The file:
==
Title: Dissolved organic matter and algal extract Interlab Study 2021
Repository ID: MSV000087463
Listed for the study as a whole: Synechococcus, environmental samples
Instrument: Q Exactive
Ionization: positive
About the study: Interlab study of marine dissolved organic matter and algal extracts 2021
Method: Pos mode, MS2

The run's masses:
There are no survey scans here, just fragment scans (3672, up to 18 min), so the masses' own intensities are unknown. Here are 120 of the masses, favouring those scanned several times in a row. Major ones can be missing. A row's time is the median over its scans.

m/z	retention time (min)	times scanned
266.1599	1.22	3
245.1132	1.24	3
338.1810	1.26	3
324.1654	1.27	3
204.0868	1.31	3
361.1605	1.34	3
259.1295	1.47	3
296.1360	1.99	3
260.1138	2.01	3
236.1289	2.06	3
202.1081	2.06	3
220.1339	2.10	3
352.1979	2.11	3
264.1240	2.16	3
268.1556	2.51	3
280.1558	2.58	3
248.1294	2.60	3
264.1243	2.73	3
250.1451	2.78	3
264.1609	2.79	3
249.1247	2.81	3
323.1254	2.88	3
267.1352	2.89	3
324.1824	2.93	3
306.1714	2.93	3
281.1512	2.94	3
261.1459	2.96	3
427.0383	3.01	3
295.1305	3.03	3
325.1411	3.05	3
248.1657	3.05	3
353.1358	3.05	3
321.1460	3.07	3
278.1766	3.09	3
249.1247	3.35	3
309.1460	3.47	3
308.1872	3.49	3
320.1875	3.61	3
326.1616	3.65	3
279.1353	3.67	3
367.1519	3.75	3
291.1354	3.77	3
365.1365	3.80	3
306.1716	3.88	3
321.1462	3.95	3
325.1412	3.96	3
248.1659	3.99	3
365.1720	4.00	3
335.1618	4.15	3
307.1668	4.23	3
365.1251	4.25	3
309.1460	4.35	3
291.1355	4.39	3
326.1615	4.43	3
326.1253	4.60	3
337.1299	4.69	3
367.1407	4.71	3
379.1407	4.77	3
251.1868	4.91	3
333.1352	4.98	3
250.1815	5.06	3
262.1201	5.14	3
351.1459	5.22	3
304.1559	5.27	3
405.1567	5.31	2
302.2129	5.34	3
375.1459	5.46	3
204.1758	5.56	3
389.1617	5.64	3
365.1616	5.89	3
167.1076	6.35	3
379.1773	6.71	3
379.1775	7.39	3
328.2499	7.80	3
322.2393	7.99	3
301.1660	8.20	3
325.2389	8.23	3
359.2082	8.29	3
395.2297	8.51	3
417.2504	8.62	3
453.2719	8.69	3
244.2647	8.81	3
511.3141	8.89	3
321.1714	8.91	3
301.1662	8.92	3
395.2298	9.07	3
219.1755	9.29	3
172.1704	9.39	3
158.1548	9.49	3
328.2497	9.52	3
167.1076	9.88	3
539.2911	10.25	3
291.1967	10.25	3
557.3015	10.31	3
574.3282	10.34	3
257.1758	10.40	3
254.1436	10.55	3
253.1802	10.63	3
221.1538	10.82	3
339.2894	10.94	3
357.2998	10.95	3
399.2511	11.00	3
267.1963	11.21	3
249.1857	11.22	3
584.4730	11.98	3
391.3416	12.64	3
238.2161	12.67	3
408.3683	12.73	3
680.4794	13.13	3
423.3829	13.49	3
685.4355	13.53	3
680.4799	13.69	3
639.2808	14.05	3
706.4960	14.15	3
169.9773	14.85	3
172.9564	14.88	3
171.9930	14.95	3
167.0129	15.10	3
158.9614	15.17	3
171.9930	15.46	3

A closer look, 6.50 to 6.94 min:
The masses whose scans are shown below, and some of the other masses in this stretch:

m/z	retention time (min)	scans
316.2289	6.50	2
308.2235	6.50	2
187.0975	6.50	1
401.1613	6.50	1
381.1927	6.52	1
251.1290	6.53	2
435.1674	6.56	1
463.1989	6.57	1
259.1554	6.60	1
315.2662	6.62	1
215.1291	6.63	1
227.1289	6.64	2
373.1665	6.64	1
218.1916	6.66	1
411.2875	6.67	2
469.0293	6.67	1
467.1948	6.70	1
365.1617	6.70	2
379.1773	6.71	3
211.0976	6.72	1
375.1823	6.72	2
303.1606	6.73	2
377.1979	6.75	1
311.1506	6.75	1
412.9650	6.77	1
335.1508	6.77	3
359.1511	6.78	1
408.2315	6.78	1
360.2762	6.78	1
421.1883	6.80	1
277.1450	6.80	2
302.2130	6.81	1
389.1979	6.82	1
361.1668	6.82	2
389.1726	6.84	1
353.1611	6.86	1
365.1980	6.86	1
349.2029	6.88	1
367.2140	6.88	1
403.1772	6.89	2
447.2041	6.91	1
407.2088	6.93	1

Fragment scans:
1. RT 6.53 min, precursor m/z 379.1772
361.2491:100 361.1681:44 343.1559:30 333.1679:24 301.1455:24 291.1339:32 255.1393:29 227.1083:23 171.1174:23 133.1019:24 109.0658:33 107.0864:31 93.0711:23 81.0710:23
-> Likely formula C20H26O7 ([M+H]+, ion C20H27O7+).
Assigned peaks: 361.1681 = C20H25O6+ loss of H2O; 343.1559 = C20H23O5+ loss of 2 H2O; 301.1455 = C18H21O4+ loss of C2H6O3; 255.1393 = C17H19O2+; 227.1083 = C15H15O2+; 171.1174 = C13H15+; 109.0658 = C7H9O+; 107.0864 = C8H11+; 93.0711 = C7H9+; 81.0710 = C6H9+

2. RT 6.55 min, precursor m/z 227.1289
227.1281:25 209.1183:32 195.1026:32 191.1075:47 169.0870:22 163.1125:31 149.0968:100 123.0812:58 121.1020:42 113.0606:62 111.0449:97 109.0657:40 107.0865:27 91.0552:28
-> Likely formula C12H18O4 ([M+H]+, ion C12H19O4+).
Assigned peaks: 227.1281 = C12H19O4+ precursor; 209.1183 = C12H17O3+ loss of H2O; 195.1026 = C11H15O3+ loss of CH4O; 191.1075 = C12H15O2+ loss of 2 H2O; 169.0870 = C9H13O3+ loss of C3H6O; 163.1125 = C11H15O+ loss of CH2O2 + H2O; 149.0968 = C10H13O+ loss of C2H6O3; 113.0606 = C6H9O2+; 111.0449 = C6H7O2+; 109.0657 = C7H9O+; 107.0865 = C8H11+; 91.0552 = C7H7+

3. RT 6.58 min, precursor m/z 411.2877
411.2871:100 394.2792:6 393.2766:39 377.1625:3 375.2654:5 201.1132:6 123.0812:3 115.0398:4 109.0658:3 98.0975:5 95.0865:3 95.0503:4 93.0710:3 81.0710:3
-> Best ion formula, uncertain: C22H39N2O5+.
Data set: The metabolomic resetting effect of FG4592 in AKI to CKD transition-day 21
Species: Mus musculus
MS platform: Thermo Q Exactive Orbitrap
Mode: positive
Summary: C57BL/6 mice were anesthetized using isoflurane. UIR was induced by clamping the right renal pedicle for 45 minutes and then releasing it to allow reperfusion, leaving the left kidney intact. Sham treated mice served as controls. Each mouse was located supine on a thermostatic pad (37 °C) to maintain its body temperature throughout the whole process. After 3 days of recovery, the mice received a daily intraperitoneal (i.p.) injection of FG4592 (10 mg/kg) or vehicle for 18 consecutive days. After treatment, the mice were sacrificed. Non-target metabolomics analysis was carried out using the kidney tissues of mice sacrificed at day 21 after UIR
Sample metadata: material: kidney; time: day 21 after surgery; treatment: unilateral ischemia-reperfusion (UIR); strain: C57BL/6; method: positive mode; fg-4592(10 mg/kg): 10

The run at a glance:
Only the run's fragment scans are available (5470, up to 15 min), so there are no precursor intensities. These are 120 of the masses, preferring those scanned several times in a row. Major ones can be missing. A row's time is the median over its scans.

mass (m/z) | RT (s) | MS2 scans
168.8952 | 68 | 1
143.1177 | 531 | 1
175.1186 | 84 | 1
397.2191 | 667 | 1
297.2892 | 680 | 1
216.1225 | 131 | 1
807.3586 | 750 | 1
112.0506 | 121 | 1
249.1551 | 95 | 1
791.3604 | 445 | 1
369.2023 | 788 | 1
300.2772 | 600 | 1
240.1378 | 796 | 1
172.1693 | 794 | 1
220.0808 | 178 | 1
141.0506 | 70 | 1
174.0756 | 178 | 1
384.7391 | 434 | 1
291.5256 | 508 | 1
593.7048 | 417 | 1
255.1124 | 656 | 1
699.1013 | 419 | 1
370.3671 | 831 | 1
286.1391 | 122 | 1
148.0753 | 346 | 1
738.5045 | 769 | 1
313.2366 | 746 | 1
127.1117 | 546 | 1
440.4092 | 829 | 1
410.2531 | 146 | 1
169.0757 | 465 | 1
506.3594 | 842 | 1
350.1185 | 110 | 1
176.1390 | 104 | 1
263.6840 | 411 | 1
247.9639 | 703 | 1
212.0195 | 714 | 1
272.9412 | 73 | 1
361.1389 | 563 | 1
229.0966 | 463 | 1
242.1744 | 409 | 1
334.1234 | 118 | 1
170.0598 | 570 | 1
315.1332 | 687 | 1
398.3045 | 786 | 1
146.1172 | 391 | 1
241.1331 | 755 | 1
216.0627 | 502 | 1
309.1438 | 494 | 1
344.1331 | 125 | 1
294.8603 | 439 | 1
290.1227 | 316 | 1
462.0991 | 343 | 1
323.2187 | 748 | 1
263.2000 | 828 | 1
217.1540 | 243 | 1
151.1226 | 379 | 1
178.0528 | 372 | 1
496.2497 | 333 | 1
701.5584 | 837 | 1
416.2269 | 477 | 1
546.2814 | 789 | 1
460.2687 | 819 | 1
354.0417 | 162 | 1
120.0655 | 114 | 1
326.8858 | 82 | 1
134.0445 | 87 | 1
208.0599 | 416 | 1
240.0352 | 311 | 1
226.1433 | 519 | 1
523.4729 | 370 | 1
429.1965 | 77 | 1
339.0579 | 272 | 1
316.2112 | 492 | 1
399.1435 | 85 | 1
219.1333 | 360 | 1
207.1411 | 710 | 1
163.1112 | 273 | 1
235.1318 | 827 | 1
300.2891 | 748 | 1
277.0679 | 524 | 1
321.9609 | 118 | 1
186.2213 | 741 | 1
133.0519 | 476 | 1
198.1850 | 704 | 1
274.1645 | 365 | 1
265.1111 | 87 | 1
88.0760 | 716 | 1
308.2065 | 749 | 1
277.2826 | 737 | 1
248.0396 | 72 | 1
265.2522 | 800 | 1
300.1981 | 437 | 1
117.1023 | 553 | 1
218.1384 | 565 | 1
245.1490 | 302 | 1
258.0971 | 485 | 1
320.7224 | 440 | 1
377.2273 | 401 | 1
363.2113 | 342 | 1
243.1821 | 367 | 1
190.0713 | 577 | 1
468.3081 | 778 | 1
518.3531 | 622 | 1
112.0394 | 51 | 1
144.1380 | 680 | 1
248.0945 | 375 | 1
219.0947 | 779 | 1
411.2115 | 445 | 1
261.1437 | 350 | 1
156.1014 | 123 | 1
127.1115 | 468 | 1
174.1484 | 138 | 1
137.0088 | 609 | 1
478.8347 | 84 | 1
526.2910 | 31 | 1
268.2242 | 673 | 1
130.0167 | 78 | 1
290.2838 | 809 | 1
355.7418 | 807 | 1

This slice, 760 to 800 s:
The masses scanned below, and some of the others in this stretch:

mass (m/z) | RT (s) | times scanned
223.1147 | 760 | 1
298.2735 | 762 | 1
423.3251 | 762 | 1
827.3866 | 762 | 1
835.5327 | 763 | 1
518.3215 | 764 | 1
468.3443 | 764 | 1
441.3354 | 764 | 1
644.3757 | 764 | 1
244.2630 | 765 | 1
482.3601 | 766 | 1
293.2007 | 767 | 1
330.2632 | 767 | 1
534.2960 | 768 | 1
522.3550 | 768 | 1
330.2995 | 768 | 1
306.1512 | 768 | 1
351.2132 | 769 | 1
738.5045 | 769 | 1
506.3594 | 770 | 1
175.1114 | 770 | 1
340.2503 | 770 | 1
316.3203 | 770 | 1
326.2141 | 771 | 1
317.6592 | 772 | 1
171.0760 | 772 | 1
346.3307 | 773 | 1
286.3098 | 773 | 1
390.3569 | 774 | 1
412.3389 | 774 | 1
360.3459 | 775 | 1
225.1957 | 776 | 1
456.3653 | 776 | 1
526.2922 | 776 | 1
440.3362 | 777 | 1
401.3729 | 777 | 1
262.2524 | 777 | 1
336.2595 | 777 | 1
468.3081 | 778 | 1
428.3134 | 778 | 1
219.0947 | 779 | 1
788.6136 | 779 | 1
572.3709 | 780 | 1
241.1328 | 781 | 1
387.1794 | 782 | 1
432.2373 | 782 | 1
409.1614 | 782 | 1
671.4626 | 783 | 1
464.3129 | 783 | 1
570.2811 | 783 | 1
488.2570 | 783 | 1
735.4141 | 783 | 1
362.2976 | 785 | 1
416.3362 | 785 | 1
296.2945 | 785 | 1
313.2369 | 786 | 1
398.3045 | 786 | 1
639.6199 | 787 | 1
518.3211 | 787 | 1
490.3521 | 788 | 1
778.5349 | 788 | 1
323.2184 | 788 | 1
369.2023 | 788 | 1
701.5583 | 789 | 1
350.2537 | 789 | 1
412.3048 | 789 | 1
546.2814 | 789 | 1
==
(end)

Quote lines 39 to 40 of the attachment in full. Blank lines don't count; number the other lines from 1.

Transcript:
295.1305	3.03	3
325.1411	3.05	3